On March 13, 1881, an assassin’s bomb tore Alexander II’s body apart. He bled to death in the same room in which he had signed the Emancipation Manifesto almost exactly two decades earlier.

Alexander’s son would immediately go on to rule with an iron fist and usher in an era of state-supported anti-Semitism. His grandson, present in the Winter Palace for the assassination’s aftermath, would be the last Czar of Russia.


This article has been published as part of Gesher L’Europa, the National Library of Israel’s initiative to share stories and connect with people, institutions and communities in Europe and beyond.

Dodging the Draft in the Old Country

Besides poverty and pogroms, forced conscription weighed heavily on European Jews

My great-grandfather, Meshulim (or Szulim) Nemeth, served in the Austro-Hungarian army for ten years, two months, and twenty days, plus another two years in the reserves. He completed his service in 1889, almost exactly a century after Jews first started serving in the Austrian military under Emperor Joseph II.

Meaning “farewell” in German, a document known as an Abschied was awarded to a soldier who had completed his required service in the Austro-Hungarian Army. Signed in Stanislawow (now Ivano-Frankivsk, Ukraine) in 1889, the Abschied for my great-grandfather, Meshulim, was printed in true Galician style – German on one half and Polish on the other – and was carefully preserved and passed down through our family.

Meshulim Nemeth’s Abschied, Stanislawow, 1889. (Courtesy: Sharon Taylor)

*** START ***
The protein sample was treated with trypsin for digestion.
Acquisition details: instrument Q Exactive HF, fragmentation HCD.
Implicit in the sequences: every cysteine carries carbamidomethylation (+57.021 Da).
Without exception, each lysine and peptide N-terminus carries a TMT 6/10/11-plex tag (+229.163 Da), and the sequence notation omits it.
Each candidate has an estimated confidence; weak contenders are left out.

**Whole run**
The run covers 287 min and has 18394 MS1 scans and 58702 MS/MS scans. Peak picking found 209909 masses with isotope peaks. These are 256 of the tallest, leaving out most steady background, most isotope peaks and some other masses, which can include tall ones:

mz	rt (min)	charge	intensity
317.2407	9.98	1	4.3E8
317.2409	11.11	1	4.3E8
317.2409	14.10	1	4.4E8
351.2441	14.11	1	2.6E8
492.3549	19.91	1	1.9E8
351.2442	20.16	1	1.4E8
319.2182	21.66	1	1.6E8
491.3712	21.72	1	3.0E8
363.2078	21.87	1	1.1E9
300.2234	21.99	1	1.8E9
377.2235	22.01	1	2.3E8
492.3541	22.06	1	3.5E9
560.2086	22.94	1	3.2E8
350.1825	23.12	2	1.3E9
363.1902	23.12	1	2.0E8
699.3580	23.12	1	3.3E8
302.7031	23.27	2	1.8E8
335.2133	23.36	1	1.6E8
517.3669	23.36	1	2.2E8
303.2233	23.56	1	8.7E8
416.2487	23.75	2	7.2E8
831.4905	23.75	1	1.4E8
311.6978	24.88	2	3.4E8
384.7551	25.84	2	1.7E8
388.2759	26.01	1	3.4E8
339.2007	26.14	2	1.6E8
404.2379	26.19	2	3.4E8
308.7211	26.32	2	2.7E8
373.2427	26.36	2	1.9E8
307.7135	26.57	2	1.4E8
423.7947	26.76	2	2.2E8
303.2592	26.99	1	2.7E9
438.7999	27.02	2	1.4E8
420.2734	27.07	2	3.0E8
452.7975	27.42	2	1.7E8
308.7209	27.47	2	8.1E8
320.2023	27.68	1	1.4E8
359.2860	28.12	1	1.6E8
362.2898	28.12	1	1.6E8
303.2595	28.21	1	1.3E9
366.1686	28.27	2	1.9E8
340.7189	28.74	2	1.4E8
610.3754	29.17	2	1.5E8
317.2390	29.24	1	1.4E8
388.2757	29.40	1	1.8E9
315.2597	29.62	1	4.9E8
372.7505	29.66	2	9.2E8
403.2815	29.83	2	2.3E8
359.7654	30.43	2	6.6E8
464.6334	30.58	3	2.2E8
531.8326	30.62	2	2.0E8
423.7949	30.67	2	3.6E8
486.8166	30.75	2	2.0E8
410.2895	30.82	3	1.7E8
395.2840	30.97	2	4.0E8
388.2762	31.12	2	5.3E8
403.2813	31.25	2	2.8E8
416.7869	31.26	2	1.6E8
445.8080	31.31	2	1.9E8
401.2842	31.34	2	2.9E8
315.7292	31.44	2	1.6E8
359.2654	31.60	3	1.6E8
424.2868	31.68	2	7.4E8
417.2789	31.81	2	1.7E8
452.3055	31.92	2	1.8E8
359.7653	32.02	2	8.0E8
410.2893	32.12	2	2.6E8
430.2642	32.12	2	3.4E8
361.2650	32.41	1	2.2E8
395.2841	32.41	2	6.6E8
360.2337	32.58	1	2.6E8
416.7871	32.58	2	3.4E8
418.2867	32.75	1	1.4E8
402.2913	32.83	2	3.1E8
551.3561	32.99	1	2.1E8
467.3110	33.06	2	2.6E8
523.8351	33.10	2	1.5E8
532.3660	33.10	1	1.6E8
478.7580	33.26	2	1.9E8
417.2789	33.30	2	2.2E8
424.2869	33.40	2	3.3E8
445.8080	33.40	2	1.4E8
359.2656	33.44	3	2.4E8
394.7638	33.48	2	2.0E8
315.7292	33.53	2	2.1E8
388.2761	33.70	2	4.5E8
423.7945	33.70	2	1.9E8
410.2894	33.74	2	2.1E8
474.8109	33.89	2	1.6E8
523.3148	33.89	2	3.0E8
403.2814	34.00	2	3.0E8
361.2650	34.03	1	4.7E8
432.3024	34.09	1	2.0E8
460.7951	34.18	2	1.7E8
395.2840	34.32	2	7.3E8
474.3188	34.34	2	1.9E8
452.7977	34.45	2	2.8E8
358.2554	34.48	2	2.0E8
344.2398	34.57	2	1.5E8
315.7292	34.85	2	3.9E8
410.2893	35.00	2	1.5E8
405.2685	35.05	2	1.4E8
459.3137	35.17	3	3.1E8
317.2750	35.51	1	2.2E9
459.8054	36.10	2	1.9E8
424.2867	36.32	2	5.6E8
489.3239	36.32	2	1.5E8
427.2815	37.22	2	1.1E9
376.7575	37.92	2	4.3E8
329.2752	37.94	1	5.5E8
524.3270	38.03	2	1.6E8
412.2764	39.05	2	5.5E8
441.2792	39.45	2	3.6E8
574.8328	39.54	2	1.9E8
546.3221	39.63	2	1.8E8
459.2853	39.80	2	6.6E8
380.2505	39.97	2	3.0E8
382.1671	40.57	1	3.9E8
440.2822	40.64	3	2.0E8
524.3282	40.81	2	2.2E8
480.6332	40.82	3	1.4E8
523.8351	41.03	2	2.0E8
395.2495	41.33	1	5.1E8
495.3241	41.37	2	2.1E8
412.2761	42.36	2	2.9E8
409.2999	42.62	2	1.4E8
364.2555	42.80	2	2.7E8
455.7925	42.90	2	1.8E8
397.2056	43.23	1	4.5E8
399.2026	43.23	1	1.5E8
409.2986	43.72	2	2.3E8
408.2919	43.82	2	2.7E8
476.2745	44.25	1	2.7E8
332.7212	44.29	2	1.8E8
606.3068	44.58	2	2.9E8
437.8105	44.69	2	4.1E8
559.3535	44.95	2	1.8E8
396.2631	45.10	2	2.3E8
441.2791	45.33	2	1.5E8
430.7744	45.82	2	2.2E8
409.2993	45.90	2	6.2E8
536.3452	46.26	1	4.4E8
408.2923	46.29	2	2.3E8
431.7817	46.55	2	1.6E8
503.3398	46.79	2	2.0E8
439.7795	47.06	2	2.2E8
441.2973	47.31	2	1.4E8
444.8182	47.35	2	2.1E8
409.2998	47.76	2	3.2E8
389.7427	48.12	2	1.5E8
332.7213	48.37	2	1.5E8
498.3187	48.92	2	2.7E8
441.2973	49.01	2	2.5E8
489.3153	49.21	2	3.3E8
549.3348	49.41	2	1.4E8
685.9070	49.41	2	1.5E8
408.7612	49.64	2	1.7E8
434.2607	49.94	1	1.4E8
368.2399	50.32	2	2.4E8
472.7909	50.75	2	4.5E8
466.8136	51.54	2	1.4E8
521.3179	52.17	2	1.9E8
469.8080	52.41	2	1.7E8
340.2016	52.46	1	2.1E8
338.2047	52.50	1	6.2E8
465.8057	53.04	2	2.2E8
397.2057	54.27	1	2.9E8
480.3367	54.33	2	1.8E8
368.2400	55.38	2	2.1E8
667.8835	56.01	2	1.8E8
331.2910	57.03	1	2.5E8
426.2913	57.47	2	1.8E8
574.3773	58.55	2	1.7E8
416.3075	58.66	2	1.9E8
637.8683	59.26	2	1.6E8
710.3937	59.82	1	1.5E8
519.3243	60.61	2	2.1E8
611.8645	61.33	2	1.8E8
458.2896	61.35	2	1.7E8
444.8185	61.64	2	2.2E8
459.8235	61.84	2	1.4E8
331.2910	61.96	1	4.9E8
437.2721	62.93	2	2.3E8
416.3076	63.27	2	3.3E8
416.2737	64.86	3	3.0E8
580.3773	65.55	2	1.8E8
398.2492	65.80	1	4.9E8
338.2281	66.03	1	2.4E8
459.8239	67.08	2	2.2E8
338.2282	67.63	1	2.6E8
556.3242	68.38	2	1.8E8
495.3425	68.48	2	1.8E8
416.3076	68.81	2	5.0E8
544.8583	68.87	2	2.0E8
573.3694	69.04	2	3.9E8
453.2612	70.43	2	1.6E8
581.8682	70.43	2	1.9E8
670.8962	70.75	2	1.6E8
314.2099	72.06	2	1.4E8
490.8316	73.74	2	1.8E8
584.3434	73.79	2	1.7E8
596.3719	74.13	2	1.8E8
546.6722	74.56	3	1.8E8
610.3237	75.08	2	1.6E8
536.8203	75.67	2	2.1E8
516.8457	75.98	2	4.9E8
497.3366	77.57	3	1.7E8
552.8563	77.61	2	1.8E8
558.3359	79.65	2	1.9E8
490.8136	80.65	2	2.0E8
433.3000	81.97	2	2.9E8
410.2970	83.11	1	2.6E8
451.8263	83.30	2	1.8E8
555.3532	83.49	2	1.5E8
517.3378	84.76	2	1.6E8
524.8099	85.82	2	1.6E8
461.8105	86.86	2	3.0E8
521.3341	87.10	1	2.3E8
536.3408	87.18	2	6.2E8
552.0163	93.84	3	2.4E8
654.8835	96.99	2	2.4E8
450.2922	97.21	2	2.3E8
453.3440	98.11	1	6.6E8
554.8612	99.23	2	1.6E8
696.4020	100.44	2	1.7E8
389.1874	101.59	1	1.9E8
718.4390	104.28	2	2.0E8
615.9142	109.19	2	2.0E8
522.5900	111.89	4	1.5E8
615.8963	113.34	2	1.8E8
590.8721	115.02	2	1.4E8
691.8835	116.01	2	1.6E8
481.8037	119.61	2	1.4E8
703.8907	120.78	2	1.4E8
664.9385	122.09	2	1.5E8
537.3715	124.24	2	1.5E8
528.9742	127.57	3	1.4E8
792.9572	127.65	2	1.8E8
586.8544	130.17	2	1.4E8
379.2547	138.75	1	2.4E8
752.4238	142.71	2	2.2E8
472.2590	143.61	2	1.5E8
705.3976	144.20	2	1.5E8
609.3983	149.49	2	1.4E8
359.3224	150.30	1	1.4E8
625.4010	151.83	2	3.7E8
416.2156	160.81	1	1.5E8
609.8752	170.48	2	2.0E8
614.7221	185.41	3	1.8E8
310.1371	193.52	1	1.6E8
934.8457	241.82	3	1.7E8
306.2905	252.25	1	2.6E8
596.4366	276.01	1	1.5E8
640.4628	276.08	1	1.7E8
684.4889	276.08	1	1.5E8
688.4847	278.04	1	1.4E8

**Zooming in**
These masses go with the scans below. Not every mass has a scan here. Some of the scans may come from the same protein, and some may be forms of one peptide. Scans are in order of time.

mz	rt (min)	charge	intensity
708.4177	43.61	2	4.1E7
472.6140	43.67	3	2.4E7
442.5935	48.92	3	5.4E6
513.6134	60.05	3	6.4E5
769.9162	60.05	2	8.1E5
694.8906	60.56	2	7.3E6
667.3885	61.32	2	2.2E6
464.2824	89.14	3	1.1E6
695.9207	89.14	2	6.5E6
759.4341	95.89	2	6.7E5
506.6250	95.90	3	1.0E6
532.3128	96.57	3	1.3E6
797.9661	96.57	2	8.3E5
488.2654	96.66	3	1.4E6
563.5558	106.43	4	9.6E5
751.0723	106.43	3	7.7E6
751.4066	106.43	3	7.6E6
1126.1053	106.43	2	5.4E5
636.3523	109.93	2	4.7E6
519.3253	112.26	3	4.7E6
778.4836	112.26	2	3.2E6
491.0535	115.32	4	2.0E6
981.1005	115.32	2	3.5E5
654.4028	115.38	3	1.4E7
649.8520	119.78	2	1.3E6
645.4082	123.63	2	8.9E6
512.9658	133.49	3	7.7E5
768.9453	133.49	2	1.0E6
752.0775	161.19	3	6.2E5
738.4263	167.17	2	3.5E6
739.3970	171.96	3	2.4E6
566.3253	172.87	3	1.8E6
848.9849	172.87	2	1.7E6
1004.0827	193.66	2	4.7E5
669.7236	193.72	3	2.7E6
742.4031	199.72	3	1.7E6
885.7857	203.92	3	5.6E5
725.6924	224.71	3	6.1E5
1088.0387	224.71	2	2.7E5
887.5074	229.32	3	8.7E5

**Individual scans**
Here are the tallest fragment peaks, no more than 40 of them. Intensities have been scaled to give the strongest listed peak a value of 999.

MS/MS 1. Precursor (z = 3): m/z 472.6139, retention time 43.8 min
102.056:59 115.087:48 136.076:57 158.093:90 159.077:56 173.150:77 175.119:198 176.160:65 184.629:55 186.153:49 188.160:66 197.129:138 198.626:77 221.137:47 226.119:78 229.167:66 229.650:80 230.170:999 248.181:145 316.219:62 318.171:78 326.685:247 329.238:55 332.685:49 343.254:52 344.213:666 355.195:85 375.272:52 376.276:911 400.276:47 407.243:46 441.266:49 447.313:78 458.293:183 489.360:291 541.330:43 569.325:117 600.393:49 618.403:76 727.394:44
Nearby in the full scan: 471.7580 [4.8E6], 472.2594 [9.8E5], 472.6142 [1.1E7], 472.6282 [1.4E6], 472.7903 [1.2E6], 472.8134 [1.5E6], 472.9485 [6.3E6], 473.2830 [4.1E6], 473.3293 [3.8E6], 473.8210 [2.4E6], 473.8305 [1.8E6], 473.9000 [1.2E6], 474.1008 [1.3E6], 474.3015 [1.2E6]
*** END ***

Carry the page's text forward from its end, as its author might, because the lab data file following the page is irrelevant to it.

While many Jews like him served in the Empire’s military, others chose a different path.

In fact, evading the draft by any means available was commonplace, sometimes even elevated almost to an art form as documented in memoirs, Yizkor books, and even in a novel written by Nobel Prize laureate S.Y. Agnon.

For the son of a wealthy family, influence was commonly used to escape military service. With corruption rampant, military draft boards could often be bribed. By pulling strings and paying off officials, the sons of wealthy Jews and non-Jews were able to evade service altogether or to acquire desk jobs, serving as clerks in the military.

Well-to-do Austrian Jewish children, ca. 1900. From the Nirenstein Family Album, the Pritzker Family National Photography Collection at the National Library of Israel

But even for the wealthy, bribery could only go so far. On occasion, word would spread that a particular draft board coming to town could not be bribed, creating a situation that required more drastic action. Young men of draft age who had the means would often travel, taking extended trips to evade conscription. Some chose to emigrate.